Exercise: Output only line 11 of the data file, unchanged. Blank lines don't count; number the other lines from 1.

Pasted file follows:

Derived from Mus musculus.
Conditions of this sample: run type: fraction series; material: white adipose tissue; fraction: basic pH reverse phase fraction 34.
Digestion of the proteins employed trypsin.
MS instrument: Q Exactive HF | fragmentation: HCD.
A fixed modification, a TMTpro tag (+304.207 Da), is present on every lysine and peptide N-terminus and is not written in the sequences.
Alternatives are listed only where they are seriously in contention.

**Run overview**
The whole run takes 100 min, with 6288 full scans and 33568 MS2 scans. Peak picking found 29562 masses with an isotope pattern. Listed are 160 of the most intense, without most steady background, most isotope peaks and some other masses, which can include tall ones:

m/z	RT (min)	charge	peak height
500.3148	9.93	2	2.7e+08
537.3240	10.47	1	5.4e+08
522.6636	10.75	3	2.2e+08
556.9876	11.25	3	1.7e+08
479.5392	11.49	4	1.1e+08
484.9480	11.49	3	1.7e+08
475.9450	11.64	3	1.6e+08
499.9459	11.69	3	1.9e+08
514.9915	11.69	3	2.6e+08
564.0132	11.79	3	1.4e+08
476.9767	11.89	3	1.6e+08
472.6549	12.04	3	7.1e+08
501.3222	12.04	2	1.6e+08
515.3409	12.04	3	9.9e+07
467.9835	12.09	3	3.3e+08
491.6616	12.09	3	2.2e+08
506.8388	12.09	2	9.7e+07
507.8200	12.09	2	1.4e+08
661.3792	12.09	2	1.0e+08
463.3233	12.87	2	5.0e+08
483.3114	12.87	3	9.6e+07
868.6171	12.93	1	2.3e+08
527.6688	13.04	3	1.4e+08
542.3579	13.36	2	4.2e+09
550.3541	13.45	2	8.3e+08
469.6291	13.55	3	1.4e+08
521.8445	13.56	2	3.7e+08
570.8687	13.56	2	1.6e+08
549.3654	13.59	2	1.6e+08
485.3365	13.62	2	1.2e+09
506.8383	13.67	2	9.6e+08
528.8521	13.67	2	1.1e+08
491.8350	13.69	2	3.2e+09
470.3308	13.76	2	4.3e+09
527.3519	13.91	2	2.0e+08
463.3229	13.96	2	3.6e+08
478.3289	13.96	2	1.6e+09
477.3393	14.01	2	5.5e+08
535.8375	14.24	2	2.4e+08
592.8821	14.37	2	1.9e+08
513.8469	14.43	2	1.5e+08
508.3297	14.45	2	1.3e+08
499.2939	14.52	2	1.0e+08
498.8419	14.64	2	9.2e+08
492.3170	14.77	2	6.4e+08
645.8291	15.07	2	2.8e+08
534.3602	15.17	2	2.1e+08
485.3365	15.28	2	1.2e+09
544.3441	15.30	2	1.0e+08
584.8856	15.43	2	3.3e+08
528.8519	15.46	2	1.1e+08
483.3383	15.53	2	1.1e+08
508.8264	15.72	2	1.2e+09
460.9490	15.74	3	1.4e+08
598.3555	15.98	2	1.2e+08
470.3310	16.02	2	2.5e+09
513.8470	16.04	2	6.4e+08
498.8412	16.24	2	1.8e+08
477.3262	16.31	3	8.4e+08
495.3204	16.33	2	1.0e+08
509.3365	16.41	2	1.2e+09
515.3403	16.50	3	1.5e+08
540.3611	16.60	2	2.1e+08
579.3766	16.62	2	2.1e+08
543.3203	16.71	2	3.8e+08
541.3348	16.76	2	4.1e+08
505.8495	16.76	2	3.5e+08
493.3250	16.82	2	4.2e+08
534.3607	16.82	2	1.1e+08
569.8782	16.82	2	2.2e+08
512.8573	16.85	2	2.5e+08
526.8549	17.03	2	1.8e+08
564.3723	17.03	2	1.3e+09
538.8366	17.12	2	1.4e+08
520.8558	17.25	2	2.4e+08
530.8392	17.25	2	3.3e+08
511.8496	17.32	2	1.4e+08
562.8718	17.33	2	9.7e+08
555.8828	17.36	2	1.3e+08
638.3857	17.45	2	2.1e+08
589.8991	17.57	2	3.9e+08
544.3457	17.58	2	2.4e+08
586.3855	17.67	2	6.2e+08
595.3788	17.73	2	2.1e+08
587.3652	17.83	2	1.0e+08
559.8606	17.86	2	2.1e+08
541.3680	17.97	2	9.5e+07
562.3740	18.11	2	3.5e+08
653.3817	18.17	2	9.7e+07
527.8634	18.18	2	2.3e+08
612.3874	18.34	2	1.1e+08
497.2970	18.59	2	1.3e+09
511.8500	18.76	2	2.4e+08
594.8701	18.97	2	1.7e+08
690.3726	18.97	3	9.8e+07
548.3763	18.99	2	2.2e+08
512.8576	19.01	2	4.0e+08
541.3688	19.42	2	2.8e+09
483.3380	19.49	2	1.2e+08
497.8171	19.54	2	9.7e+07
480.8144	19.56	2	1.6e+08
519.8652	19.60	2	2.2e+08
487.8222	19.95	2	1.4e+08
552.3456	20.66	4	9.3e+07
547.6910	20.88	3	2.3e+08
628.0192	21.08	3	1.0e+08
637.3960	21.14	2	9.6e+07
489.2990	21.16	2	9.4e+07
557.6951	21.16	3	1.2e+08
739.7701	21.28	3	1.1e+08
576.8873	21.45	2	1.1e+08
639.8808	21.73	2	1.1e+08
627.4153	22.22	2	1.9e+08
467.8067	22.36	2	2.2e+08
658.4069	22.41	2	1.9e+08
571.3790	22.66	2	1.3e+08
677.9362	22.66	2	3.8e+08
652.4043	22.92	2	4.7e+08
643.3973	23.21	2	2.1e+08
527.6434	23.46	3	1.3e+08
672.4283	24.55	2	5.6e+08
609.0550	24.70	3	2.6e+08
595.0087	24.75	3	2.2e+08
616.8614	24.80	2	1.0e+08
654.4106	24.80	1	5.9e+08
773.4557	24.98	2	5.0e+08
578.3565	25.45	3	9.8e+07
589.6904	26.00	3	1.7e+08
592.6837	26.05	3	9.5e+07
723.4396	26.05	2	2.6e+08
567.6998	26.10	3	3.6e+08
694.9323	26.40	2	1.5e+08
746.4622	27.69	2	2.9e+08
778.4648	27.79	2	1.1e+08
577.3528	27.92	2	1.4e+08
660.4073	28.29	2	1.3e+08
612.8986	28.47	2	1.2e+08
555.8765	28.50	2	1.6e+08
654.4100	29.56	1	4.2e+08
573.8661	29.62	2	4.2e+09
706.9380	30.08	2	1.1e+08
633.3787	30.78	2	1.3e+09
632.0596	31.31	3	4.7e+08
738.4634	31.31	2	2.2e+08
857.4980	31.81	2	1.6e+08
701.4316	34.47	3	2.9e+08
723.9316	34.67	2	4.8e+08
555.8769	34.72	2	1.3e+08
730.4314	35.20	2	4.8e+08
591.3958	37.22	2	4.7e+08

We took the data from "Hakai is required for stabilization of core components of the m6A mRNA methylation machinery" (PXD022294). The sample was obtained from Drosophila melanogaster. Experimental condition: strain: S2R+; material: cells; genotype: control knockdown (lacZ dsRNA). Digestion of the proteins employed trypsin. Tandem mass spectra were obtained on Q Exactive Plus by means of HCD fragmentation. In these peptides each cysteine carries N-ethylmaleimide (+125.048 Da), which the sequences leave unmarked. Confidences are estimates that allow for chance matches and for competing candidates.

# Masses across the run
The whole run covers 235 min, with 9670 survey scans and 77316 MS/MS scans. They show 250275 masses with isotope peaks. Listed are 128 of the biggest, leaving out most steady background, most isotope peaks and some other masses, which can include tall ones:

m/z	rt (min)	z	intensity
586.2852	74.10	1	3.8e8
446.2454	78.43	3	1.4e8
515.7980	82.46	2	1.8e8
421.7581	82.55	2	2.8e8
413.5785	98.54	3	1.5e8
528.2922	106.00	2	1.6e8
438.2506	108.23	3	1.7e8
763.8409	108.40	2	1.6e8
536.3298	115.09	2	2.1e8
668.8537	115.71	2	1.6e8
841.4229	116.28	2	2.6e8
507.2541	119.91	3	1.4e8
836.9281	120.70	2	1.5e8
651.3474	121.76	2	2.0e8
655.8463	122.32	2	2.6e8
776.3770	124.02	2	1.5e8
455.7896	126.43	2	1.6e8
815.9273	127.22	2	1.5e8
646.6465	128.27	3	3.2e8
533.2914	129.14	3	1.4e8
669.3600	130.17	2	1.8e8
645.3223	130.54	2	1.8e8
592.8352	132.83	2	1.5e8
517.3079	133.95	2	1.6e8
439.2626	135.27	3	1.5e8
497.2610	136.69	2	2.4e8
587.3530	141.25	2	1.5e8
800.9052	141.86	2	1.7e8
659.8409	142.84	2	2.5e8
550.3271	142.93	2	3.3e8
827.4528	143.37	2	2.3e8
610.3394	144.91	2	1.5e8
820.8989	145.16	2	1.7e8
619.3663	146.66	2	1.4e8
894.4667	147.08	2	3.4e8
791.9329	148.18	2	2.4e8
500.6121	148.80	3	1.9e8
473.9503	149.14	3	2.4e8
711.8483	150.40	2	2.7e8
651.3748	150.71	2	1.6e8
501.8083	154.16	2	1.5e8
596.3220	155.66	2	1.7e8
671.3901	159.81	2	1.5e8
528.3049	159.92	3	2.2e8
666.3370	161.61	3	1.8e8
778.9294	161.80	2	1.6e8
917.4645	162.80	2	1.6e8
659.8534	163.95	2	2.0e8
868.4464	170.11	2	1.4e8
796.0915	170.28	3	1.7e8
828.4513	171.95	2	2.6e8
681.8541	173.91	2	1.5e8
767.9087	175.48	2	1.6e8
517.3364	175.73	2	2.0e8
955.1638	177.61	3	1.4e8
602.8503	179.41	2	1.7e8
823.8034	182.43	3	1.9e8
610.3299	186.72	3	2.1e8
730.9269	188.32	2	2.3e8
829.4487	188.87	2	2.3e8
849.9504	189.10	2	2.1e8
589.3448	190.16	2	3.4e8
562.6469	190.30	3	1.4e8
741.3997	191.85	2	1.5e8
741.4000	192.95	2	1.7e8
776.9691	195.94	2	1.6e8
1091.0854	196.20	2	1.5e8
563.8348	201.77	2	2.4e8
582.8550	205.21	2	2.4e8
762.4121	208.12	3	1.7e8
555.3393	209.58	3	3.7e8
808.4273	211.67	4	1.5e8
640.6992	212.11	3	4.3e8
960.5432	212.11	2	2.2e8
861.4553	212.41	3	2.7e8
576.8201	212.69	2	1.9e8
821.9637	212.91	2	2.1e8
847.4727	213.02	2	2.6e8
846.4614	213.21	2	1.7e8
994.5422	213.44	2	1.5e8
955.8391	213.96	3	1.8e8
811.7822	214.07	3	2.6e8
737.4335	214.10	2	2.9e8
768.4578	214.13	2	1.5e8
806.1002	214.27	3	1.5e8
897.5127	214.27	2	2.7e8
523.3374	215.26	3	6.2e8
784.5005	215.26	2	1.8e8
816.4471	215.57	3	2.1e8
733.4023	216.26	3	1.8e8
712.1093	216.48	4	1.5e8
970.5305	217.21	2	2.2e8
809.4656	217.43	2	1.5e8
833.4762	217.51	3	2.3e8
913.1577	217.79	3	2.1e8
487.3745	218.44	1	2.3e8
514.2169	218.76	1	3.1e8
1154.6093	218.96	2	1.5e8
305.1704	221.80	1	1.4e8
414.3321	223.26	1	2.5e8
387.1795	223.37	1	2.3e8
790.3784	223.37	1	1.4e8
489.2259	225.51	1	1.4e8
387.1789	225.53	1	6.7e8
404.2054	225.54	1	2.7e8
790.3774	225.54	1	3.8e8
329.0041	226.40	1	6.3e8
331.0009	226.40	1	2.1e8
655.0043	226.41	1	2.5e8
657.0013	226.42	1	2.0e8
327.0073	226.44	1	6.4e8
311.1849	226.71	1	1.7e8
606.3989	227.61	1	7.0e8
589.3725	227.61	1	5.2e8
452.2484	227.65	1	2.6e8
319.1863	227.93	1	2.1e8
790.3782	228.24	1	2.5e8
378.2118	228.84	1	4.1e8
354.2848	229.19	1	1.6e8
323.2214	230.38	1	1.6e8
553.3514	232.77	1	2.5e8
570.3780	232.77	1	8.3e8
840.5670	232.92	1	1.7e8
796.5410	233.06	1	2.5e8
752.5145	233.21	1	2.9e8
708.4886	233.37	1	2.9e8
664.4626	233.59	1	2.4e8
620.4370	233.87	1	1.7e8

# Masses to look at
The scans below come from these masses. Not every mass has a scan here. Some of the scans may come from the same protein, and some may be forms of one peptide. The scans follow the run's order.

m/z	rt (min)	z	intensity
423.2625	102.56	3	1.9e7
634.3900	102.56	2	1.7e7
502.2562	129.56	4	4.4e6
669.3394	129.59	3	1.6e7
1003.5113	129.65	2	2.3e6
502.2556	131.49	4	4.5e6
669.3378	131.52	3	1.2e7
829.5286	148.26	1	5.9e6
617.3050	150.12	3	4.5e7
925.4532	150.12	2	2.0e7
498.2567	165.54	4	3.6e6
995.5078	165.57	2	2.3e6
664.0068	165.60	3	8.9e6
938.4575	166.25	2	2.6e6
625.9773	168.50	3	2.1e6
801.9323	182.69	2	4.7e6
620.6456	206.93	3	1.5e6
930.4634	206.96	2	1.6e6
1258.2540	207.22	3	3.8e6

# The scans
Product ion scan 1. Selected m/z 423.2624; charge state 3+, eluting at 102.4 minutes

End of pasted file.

537.3240	10.47	1	5.4e+08